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A former Uber employee is accused of hiding the hack and paying hackers $100,000 in BTC

A former Uber employee is accused of hiding the hack and paying hackers $100,000 in BTC

Former uber security chief Joseph Sullivan is accused of paying hackers $100,000 in BTC for concealing information about the theft of personal data of 57 million users.

According to the us Department of justice, in 2016, hackers broke into the database of the international company Uber, which provides taxi search services. Hackers gained access to the data of 57 million users, as well as to the driver’s license numbers of about 600,000 drivers.

Sullivan is accused of intentionally failing to contact law enforcement and paying hackers $100,000 in bitcoins for silence, thereby obstructing the course of justice. In December 2016, hackers received a ransom as part of a reward program for finding vulnerabilities.

Despite the anonymity of the hackers, Sullivan entered into a non-disclosure agreement with them, according to which the hackers were required to keep the hacking of the Uber database secret and not store the data obtained. It is assumed that even after Uber employees revealed the identity of the hackers, Sullivan demanded that the attackers re-sign this agreement, specifying their real names.

Law enforcement agencies became aware of the incident only in November 2017, when the leadership of Uber changed. The hackers have already been arrested. If found guilty, Sullivan faces up to five years in prison for obstructing the law and up to three years in prison for harboring a crime.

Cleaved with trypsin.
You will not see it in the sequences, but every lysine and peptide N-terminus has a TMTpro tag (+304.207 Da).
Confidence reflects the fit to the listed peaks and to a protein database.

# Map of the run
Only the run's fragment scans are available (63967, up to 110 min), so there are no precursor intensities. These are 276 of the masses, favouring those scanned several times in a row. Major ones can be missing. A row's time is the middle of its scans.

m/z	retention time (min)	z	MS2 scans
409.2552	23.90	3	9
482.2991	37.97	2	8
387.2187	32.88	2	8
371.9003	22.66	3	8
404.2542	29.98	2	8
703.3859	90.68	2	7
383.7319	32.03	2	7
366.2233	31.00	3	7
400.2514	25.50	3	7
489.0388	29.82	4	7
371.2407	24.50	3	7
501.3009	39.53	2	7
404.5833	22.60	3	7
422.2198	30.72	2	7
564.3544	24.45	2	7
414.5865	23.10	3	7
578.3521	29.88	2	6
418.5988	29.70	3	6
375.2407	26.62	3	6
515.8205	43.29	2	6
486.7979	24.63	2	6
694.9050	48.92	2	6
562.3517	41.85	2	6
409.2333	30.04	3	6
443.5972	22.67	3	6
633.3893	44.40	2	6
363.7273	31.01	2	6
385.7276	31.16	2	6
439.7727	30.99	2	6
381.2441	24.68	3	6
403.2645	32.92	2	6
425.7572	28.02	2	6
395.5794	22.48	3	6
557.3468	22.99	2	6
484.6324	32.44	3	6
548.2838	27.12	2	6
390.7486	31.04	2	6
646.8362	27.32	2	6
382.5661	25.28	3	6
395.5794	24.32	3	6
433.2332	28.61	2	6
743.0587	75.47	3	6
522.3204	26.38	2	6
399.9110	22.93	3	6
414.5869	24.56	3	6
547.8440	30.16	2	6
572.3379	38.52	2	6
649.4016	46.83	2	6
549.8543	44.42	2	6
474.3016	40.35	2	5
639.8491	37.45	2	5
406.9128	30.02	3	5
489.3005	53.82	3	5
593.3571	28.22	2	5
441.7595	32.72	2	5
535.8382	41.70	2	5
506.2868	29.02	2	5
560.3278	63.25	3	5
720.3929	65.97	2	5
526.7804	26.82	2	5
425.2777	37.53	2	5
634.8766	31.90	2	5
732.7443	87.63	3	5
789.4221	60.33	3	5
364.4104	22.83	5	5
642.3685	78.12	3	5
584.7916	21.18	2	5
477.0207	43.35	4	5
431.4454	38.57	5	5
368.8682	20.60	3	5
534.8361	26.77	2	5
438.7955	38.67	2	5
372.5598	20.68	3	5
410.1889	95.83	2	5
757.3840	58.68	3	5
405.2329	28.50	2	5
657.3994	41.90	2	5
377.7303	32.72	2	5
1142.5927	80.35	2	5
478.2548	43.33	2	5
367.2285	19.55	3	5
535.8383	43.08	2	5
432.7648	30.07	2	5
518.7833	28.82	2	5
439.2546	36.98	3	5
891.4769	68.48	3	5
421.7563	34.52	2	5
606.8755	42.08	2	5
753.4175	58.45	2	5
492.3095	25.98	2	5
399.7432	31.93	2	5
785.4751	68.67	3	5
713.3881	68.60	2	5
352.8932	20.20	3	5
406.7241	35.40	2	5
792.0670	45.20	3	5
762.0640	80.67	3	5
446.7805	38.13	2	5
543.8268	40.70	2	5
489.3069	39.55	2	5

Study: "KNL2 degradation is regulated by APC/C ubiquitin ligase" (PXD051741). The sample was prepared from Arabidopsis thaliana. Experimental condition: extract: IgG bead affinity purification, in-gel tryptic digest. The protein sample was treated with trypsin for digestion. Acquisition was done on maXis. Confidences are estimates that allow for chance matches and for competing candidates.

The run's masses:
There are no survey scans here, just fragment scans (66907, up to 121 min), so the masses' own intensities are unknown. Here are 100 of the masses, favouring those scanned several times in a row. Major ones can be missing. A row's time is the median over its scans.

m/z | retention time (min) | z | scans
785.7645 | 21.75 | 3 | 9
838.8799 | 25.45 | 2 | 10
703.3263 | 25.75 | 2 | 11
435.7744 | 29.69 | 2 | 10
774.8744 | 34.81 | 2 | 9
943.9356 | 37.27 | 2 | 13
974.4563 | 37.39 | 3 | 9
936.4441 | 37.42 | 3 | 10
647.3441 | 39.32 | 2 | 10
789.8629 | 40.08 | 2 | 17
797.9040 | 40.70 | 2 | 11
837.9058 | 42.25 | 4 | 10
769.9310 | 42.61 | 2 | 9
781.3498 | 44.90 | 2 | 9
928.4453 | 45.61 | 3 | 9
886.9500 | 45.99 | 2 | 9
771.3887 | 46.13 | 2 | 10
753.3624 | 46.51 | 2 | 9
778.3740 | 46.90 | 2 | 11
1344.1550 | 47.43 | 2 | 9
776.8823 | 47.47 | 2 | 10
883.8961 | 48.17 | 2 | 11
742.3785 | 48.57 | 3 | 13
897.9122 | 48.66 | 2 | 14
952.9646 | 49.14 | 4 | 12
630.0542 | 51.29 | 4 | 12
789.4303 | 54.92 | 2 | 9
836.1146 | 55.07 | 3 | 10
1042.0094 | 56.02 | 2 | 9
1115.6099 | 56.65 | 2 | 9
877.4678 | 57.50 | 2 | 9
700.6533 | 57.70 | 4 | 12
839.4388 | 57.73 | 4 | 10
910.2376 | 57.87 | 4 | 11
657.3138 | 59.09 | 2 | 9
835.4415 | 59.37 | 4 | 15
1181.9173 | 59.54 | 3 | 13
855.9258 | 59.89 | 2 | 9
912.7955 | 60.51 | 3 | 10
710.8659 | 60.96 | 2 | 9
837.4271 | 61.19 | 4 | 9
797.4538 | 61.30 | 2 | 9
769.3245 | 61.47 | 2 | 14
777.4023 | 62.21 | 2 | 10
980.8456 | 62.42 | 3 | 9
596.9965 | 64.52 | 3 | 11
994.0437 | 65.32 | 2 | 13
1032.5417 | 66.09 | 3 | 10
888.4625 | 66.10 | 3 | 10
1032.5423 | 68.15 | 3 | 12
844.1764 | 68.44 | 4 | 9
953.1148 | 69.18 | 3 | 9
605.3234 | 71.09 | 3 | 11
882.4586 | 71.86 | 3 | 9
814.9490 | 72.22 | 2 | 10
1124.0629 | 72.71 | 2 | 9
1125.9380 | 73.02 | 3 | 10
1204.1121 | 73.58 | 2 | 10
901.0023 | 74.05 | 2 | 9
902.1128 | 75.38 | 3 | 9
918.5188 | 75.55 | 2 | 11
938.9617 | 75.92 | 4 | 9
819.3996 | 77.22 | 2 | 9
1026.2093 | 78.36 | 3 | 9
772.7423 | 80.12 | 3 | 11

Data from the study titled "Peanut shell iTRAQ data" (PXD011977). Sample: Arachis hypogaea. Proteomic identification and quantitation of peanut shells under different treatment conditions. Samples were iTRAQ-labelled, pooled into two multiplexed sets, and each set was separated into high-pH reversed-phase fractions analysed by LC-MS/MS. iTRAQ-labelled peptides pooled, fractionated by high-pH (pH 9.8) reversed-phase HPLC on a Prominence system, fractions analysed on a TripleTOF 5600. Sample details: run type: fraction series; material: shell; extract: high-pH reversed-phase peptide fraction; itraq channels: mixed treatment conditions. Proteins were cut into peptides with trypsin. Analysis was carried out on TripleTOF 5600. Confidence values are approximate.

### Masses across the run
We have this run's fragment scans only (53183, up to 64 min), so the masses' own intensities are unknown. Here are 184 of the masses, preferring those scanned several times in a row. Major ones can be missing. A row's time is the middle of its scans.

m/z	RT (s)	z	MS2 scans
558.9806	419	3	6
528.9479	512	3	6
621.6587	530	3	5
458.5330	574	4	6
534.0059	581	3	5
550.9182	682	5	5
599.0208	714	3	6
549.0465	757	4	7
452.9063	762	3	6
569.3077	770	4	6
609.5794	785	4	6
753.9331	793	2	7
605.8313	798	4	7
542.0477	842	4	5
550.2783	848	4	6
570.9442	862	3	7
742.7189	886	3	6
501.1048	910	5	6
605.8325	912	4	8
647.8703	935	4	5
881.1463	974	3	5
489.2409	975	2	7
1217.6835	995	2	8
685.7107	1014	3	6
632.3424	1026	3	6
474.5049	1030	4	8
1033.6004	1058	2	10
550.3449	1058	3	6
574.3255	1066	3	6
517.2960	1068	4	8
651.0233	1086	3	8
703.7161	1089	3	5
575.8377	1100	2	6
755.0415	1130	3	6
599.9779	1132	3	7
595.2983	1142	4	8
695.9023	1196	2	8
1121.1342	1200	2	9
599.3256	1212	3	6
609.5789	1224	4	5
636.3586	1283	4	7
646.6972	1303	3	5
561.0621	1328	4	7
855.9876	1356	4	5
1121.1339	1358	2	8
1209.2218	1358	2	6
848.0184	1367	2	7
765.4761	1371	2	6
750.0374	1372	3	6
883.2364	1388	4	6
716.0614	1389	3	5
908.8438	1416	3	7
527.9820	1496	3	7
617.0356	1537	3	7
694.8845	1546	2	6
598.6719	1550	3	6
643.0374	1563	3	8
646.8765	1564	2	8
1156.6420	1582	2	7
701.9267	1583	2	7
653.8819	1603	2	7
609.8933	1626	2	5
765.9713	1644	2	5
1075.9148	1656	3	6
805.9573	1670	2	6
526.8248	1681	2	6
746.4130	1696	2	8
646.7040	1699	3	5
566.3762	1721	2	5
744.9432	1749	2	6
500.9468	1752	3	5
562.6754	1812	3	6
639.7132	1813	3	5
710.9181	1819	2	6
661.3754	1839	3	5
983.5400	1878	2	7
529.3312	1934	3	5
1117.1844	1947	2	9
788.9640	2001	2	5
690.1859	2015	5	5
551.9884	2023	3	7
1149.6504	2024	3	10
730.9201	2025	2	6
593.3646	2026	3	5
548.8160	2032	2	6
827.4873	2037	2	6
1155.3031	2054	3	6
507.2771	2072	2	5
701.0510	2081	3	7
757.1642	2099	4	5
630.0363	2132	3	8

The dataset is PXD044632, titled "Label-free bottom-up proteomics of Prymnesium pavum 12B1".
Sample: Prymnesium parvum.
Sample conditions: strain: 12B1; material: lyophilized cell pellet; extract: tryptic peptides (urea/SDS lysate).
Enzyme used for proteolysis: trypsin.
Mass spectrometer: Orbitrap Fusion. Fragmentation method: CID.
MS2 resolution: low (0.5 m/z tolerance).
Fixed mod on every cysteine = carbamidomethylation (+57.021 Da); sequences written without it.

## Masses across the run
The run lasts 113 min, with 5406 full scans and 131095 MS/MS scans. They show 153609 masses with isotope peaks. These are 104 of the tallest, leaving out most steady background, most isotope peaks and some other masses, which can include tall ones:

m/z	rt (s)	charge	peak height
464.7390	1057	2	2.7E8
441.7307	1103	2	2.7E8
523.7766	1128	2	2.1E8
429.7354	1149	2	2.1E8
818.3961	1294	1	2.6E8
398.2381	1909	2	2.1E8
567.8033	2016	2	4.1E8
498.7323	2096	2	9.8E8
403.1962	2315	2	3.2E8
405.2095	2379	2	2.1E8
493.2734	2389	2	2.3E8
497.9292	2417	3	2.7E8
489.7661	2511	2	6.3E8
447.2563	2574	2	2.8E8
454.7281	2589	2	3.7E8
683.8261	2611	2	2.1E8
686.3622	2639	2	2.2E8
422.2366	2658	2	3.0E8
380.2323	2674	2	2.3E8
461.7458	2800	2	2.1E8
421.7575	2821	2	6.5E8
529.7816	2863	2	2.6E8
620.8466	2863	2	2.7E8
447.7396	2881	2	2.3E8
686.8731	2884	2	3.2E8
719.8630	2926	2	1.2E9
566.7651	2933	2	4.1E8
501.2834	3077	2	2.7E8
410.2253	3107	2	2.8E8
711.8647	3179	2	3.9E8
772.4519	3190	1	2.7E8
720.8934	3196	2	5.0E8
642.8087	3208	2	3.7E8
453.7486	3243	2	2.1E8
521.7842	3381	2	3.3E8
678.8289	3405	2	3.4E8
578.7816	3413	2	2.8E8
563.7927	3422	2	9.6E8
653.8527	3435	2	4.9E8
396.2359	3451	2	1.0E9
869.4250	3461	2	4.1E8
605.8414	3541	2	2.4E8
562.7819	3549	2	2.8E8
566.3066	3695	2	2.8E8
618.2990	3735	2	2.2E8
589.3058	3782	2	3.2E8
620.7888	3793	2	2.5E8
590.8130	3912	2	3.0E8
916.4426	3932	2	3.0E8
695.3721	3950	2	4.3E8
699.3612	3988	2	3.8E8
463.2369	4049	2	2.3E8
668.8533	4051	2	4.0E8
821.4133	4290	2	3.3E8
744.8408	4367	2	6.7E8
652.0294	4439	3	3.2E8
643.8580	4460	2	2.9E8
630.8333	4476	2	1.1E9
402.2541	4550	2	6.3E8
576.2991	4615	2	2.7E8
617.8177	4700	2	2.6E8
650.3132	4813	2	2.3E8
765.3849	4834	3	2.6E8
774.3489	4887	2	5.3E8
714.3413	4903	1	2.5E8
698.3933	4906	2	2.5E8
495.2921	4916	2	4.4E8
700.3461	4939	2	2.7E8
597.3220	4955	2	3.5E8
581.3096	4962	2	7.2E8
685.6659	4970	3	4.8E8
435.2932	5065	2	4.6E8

A representative for Sullivan said that these charges are not substantiated. As a cybersecurity expert, Sullivan and a team of international experts conducted their own investigation. Therefore, without their joint efforts, “it would be unlikely to find hackers” involved in this hack. Sullivan interacted with Uber’s legal and communications Department on this matter, acting within the company’s internal policies. The representative stressed that decisions about disclosure or non-disclosure, as well as who can share such information, are made by Uber’s legal Department, not by Sullivan himself.

“Concealing information about a violation of the law is also considered a crime. This case should be a good example for companies of how not to act. We urge you not to facilitate hackers and not to give in to the desire to hide information about gaining access to user data. By doing so, firms further exacerbate the risks to their clients, ” the us Department of justice explained.

Last month, hackers broke into the Argentine telecommunications company Telecom, demanding $7.5 million in XMR and threatening to double the amount if it was not paid within 48 hours.